January 31, 2012
Casting The Hunger Games
The movie adaptation of The Hunger Games is coming out in a couple of months, and since I just recently finished reading the book, I've joined the swarms of 14 year-old girls who are braiding back their hair and perfecting their rabbit-skinning skills in anxious anticipation. I'm just starting to understand how important these books have become to young fans of dystopian fiction, so I can imagine how big a deal it was when the role of Katniss Everdeen was cast.
The first time I heard about the books was when Jennifer Lawrence was cast back in March. After reading the book, I feel like I can work backwards and envision director Gary Ross looking around for young actresses that could bring a combination of toughness and teenage vulnerability to the role.
Cue Winter's Bone. Lawrence's character in that movie, Ree, is so similar to Katniss I almost feel like Debra Granik should get some sort of retroactive casting agent fee. After all, Granik is a small independent filmmaker who spends years raising money between movies. She cast Jennifer Lawrence in a difficult role where she lives in a poor, rural, dangerous environment, she's lost her father, her mother is distant and useless, she's responsible for the care and feeding of her younger siblings, and knows how to shoot and skin squirrels to make really gross-looking stew. She can get the crap beaten out of her and keep on going. She's a gutsy-yet-terrified survivor in pretty much exactly the same way Katniss is. Gary Ross says putting her in The Hunger Games was "the easiest casting decision I ever made in my life."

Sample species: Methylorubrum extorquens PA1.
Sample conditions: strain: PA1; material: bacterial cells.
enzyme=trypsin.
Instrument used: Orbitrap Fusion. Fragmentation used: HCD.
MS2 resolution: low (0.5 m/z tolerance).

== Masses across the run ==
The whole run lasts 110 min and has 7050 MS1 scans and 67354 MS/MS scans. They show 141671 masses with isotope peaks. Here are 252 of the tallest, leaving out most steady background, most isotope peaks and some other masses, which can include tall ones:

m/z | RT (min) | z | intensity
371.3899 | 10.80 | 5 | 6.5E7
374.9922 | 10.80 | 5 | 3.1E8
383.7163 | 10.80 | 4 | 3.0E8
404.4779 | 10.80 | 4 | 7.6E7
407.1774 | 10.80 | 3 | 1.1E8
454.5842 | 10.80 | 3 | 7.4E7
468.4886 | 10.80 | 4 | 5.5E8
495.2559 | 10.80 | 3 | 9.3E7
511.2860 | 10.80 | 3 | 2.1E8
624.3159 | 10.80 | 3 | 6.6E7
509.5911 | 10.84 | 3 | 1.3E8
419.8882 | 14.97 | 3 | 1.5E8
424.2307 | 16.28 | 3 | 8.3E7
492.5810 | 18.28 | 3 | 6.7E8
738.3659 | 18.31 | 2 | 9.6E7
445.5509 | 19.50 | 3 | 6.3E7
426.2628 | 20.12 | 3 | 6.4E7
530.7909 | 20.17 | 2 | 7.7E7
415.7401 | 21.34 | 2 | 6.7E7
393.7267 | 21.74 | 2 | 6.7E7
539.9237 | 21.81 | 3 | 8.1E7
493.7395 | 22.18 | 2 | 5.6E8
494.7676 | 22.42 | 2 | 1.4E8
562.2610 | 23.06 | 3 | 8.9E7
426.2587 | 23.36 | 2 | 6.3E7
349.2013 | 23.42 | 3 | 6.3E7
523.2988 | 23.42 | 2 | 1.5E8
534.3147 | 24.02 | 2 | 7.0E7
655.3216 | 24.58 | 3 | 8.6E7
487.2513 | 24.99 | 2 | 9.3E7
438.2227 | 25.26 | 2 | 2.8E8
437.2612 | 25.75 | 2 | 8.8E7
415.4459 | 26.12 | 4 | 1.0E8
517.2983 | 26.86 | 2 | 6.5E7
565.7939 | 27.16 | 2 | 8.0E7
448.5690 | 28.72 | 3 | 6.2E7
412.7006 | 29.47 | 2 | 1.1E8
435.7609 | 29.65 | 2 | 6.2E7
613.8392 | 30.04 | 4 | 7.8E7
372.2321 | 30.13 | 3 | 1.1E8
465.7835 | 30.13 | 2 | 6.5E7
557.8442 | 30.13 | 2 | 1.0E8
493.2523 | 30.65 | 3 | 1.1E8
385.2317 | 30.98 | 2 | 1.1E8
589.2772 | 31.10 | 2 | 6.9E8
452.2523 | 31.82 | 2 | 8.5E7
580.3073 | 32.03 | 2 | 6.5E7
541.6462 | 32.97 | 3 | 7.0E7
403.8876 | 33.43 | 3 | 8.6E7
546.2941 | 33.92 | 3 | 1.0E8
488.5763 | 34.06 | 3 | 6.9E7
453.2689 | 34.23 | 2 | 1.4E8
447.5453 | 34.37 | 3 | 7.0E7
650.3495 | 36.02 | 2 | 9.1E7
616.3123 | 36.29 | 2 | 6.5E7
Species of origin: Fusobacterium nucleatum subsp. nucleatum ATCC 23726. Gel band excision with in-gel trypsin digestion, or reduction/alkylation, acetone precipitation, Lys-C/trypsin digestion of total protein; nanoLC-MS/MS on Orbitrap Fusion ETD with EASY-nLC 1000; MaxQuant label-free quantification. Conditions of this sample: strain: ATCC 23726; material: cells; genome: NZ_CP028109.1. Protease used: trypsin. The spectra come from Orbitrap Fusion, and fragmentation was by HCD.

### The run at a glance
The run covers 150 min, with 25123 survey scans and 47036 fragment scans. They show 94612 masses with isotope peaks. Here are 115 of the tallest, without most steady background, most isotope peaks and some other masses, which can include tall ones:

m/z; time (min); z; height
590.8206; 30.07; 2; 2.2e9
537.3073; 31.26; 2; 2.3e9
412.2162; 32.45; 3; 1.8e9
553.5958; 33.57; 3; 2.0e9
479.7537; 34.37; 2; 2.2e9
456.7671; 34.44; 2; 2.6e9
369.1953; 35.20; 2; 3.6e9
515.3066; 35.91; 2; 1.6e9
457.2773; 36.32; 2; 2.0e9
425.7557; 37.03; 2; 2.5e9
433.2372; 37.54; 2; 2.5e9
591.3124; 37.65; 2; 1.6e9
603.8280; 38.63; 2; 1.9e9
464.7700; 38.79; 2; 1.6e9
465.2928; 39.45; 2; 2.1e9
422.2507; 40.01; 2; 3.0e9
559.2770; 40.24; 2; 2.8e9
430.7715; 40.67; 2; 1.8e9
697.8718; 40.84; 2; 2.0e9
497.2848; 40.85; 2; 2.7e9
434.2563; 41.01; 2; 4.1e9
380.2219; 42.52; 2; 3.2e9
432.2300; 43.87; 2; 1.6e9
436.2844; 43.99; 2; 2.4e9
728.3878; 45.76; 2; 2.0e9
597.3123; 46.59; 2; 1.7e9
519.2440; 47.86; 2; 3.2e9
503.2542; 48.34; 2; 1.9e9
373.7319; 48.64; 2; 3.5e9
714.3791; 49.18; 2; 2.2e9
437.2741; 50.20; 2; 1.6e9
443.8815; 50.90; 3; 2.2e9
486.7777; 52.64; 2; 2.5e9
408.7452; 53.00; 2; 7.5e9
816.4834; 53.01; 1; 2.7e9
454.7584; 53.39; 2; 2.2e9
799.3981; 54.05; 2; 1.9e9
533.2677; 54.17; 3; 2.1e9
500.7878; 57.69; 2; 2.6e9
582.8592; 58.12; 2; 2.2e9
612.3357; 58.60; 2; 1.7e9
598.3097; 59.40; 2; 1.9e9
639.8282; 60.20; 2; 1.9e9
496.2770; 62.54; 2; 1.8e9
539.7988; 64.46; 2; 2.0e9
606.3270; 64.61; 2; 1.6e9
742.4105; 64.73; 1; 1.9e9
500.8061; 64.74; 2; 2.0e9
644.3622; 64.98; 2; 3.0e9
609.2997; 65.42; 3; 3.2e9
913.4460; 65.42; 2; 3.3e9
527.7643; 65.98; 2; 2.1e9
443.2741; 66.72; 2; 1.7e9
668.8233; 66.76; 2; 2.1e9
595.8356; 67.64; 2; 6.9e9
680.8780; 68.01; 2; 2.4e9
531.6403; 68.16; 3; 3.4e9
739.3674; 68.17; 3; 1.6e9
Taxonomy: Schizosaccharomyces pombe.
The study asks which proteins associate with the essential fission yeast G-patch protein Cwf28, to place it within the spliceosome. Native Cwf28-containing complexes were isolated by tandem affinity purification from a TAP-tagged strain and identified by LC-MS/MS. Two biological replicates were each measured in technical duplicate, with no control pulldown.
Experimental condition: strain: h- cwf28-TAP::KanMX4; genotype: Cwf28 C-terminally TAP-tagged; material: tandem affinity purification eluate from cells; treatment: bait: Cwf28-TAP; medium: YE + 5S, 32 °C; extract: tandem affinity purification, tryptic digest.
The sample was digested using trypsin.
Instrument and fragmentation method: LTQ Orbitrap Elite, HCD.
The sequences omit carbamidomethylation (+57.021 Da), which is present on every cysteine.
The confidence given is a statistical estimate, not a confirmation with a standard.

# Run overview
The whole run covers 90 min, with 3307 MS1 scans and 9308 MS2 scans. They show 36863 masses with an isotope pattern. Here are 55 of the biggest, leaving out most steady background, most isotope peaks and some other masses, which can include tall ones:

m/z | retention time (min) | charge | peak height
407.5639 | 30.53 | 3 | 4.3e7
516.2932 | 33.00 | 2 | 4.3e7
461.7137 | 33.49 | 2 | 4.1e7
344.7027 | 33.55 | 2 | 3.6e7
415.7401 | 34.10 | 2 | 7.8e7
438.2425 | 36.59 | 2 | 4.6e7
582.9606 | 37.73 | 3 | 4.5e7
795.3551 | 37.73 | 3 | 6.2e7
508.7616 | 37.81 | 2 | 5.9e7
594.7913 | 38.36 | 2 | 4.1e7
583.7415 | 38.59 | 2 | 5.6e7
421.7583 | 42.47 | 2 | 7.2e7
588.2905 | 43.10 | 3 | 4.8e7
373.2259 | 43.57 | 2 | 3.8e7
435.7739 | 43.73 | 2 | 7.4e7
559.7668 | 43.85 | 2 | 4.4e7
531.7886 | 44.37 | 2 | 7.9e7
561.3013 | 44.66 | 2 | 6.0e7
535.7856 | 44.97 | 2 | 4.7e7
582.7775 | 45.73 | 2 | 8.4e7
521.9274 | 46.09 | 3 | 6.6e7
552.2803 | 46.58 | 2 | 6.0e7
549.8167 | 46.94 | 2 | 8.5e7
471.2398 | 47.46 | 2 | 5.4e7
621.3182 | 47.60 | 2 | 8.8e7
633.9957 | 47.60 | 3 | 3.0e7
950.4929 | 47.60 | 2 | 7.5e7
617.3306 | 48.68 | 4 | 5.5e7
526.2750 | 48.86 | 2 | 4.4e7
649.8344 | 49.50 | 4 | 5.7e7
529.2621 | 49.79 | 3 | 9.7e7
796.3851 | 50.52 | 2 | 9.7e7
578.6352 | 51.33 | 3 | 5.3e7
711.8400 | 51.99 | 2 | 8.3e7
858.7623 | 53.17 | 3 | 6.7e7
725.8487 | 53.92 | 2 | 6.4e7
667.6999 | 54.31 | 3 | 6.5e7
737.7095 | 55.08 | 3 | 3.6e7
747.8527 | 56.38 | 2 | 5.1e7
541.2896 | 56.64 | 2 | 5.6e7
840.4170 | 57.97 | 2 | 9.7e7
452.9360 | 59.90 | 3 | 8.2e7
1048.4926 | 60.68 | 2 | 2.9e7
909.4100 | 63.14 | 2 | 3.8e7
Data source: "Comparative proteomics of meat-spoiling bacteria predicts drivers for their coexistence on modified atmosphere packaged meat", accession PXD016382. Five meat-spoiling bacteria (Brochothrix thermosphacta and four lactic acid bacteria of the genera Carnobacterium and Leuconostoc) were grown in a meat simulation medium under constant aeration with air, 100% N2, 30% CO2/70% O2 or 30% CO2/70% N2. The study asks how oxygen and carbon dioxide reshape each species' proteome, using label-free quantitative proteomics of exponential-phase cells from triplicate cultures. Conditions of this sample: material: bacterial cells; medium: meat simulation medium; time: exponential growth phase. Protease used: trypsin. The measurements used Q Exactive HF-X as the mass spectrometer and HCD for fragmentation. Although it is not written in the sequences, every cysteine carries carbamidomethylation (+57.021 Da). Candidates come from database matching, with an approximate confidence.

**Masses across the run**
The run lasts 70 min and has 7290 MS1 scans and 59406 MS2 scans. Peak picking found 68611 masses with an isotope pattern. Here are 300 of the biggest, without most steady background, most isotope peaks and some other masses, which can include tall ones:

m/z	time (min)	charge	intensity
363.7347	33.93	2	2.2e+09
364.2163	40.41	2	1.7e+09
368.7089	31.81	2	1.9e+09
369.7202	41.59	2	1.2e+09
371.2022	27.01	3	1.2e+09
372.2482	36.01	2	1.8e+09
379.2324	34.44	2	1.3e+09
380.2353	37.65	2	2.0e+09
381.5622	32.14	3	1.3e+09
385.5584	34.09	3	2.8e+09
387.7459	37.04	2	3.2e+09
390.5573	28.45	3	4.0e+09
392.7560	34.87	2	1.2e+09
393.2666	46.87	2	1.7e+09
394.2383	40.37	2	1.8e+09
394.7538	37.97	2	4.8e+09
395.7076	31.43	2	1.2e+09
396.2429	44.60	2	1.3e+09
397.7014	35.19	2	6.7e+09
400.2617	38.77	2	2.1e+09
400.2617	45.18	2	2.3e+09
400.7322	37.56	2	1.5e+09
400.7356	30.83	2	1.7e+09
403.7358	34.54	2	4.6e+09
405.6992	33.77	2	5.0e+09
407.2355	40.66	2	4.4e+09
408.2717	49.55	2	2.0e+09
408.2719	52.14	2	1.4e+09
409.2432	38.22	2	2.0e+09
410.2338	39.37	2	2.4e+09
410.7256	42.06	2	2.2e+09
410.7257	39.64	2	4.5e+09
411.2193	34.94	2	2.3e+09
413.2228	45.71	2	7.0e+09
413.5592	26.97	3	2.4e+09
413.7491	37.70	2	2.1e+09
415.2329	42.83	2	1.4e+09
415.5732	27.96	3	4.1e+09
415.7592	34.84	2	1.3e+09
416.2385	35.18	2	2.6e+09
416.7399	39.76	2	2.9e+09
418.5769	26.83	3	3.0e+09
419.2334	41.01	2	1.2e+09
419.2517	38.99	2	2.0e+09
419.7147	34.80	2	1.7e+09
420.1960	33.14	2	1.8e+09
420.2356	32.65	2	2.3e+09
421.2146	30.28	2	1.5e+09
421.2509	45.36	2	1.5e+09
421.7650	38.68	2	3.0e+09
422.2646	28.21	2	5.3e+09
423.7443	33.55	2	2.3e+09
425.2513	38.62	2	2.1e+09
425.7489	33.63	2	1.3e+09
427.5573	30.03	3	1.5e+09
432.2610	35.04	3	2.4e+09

(By the way, Gary Ross may not be the most exciting director (Seabiscuit) but he wrote and directed Pleasantville, which was OK, and he wrote Big, one of the better 80's hits and, I would argue, the best work Tom Hanks has ever done.)
I think Lawrence is perfect, but there was some outrage when the casting decision was announced, partially because of Katniss's indeterminate race in the book. The character has straight black hair and "olive skin", and many readers assumed she was probably racially mixed. But the casting call requested only white actresses, and the selection of blonde, blue-eyed Jennifer Lawrence was regarded as white-washing by some readers eager to see a non-white ass-kicking heroine. In stills from the movie, she's dyed her hair brown, but she's definitely a big ol' white girl.
The male leads also show how their characters were translated for the movie: Gale is played by Liam "Thor's little brother" Hemsworth, and he's hot and hunky. Peeta is played by the kid who played Laser in The Kids Are Alright. I worry that they'll make the character too sensitive and wimpy and lovelorn--the unrequited teenage romance isn't the greatest part of the book, in my opinion. But I guess protracted love triangles are the name of the game for young adult fantasy series, so I'll just have to cover my eyes for the mushy stuff, i.e. any time Katniss has to suspend her survivalist awesomeness to pretend to like Peeta.
Here's the cover of this year's Hollywood issue of Vanity Fair, with a re-blonded Jennifer Lawrence front and center.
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